Updated at 12:42 p.m. Dec. 11, 2012
Gingham hopes to be back serving diners Thursday—four days after a series of propane tank explosions damaged its exterior.
“We are aiming to reopen our doors to the public this Thursday, December 13th!” said a Facebook post Monday, a day the diner is normally dark. “If anything changes you will all be the first to know!”
Residents near the downtown Village awoke to violent booms Sunday and saw fireballs above Gingham, but the blaze was limited to the restaurant’s exterior and nobody was hurt.
Five or six propane tanks exploded—among 30-35 stored in an outside area of the popular restaurant, authorities said. The tanks are used for patio heating lamps.
“Quite frankly, from the size of the fireballs, I expected even more damage,” said neighbor Michael Franklin, who saw the fire from his upstairs balcony. “My wife thought my nephew had fallen out of bed at first.”
Franklin said the fireballs rose at least 100 feet high.
Stored oily rags combusted and set off the series of morning explosions, said Heartland Fire & Rescue spokesman Sonny Saghera.
First reported at 5:48 a.m., one engine company responded to a report of a rubbish fire at the scene, Saghera said. But when tanks began exploding, three other engines were called as well as a truck company.
Quick action from the nearby Allison Avenue fire station limited damage to the dining spot at 8384 La Mesa Blvd. and the adjacent McCrea Music Company.
Robert James, who lives near the scene, said he heard explosions with a force strong enough to knock people off their feet. He said at least seven homes were evacuated.
Another witness was Bill Dick, who shared the attached photo of the Gingham blaze, taken about 5:55 a.m.
“I was getting in my car a few blocks away and heard an explosion,” he said. “I looked up and saw a pulsing orange glow in the fog over downtown. I drove up La Mesa Boulevard to a police barricade at the funeral home.”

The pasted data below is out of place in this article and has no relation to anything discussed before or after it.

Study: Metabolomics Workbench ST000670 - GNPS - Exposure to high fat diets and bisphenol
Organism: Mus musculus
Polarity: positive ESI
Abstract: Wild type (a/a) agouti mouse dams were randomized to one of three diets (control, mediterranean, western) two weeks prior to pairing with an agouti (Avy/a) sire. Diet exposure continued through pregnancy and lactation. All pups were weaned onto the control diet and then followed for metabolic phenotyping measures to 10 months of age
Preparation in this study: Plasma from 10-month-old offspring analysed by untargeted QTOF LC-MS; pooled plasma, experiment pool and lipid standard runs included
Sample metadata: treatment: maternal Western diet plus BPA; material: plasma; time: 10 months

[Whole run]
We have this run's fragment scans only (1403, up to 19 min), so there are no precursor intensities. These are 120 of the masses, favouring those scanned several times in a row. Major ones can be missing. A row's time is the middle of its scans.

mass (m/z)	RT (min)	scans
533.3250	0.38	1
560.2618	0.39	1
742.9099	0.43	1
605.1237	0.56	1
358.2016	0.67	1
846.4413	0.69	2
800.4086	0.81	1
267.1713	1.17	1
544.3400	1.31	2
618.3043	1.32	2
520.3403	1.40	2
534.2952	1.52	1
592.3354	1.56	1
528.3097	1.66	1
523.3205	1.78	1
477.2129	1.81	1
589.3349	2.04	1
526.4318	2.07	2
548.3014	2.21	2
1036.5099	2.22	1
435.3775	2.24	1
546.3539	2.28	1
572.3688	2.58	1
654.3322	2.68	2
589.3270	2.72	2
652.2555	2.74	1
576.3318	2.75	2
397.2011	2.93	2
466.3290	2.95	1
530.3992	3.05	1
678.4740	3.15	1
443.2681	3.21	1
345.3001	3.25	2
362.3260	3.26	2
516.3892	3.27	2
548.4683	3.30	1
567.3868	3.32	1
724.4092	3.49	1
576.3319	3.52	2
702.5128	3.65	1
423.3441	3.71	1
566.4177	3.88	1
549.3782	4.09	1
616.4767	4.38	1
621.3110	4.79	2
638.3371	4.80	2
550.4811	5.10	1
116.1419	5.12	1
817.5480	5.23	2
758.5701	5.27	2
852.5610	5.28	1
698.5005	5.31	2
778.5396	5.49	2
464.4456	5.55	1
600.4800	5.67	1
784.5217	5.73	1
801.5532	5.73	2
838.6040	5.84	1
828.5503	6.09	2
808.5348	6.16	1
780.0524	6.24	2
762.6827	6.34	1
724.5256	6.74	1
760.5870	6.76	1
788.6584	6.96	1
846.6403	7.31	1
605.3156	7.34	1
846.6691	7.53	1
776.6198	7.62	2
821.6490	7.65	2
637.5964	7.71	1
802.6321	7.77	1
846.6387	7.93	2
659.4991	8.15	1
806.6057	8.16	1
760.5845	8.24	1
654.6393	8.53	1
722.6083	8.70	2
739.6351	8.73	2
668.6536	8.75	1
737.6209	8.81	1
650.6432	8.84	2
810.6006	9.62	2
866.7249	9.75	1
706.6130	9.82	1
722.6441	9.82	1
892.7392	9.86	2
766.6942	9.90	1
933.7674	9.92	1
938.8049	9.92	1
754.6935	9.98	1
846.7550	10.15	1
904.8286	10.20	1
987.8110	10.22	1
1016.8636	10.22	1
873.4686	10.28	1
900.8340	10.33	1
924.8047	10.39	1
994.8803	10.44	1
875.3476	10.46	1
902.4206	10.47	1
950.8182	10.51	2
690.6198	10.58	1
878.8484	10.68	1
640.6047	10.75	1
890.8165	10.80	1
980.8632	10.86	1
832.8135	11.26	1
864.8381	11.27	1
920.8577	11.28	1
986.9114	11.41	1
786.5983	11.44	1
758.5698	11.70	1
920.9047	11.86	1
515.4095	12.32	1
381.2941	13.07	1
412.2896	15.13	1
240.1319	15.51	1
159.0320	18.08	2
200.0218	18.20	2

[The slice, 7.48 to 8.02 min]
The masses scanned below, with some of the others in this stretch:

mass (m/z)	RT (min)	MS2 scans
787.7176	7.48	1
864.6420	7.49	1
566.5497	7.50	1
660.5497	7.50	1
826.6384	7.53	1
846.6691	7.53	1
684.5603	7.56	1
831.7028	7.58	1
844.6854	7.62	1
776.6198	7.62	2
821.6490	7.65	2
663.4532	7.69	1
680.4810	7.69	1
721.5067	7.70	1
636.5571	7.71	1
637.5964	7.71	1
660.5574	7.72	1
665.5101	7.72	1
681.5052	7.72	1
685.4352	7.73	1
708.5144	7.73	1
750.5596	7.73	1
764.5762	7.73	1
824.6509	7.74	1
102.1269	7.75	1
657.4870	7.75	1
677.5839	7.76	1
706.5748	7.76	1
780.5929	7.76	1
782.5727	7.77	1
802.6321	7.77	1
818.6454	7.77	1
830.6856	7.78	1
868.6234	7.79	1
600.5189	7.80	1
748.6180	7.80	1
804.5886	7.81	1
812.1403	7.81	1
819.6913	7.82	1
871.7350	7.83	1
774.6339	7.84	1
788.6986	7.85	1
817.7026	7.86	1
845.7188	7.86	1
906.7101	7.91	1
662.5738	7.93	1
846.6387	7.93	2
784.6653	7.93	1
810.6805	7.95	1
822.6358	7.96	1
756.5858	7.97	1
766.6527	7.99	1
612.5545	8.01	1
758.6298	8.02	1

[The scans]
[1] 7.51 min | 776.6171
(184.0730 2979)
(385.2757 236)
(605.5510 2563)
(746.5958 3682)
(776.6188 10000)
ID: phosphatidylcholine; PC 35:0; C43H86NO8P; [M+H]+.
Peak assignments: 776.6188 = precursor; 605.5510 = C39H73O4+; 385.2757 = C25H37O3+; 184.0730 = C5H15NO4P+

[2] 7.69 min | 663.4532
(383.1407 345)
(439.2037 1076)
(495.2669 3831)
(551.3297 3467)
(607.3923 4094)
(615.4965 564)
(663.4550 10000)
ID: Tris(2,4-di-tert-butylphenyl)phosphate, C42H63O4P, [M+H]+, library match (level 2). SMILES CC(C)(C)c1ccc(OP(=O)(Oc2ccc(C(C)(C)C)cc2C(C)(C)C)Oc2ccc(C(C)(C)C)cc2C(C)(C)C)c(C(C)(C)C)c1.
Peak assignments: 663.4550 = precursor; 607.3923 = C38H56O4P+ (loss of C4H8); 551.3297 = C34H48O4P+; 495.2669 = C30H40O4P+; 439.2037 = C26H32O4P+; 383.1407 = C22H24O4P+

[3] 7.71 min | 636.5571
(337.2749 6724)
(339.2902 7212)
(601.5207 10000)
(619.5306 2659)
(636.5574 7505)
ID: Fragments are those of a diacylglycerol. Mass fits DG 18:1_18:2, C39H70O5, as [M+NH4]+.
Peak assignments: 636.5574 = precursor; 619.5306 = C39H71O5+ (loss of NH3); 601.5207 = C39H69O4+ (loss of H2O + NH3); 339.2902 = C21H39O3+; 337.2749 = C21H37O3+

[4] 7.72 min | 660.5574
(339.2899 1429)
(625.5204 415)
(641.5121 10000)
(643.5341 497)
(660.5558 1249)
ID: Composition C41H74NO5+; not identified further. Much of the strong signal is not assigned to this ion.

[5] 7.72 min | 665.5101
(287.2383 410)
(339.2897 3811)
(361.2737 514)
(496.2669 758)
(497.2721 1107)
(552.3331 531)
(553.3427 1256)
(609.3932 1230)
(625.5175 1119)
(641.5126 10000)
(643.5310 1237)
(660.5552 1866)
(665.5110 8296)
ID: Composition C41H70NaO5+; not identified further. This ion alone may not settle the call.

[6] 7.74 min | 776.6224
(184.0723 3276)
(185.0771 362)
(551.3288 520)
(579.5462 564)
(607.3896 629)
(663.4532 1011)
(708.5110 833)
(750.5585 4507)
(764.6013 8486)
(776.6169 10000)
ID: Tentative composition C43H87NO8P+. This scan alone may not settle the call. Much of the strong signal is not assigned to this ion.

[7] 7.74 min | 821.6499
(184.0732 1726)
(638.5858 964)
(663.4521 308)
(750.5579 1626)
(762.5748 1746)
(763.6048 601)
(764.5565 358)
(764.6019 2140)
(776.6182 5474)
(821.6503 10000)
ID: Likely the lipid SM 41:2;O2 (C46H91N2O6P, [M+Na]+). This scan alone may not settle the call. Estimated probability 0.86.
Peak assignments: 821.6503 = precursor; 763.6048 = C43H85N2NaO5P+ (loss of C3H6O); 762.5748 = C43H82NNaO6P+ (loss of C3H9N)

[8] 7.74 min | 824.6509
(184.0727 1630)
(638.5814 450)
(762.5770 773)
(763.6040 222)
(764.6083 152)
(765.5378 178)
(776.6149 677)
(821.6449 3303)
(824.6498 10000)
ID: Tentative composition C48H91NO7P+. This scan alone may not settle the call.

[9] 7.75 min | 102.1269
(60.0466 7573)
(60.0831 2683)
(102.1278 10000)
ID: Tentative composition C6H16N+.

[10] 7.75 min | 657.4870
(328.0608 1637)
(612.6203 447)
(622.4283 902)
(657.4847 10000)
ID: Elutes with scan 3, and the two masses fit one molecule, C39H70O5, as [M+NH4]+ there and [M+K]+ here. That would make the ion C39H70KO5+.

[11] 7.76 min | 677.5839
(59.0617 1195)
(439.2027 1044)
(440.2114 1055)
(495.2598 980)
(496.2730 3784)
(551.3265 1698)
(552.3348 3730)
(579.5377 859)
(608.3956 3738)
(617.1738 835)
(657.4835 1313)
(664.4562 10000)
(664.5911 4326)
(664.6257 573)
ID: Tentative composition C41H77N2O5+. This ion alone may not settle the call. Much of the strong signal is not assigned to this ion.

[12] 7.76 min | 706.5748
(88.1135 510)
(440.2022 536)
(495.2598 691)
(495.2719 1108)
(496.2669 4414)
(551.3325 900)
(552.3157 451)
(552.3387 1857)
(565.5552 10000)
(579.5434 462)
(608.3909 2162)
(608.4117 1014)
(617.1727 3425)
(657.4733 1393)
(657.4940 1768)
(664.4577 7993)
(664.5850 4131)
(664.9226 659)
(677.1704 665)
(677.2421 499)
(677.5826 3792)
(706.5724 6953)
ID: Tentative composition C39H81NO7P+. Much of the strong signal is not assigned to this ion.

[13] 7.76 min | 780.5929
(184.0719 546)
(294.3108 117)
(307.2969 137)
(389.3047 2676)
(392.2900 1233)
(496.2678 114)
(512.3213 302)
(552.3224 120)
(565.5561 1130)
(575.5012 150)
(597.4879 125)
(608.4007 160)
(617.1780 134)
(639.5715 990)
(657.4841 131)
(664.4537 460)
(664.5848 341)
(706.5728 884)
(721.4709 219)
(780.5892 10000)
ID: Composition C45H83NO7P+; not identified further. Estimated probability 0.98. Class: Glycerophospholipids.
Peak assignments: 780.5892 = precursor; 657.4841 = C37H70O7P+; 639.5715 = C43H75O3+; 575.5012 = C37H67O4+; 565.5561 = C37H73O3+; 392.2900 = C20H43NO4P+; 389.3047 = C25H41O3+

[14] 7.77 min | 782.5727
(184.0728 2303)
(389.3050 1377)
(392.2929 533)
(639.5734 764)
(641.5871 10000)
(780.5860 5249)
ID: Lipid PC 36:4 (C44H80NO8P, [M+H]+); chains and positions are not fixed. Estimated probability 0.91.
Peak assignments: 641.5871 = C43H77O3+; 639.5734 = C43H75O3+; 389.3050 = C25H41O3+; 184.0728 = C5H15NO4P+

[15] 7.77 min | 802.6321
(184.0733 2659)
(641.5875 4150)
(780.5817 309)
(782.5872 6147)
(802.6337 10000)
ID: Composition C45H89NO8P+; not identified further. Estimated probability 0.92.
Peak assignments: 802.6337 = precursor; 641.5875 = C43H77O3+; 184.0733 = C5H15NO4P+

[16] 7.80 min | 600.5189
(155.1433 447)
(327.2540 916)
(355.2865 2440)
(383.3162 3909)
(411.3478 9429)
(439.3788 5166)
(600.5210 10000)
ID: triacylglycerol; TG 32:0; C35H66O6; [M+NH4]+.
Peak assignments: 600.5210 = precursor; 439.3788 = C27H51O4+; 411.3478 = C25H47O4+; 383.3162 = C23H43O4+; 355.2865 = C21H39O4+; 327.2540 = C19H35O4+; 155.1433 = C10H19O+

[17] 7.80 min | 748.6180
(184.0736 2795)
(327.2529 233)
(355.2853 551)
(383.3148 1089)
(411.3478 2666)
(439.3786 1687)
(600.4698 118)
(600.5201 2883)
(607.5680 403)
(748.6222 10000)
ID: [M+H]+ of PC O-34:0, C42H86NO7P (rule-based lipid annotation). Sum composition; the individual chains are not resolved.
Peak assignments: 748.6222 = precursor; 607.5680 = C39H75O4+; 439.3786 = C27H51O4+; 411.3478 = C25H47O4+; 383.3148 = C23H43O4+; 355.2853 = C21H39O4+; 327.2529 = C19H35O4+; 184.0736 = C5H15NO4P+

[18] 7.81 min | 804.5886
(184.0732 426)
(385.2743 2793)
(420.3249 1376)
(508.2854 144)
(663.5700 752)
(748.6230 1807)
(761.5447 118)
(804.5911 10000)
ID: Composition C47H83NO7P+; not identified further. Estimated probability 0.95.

He said he parked and walked to watch the fire for a few minutes and heard more explosions.
“Each one was a loud bang with a burst of white flame shooting high over the restaurant,” Dick said. “There was a group of four onlookers standing at the funeral home. Neighbors were standing in front of their houses or walking toward the fire as I was leaving.”
Gentry McCrea, son of the owner of McCrea Music Company, said Heartland Fire originally thought the blaze affected only their store, which adjoins Gingham. He said there was smoke damage and some instruments got wet.
“I’m definitely relieved,” McCrea said. “I’m amazed that they were able to contain it when the fuel for the fire was propane.”
McCrea said the fire was so hot it melted the brass handle on the back door. He said morning walkers frequent the area and was glad nobody was hurt.
He said the store had scheduled music lessons Sunday, “and I think we’ll be OK.”
Co-owner and executive chef Brian Malarkey told Patch that an investigation is under way and a decision will come later on when to reopen. The restaurant opened less than a year ago in a space formerly occupied by Gio’s Bistro and Wine Bar.
U-T San Diego reported that damage was estimated at $50,000.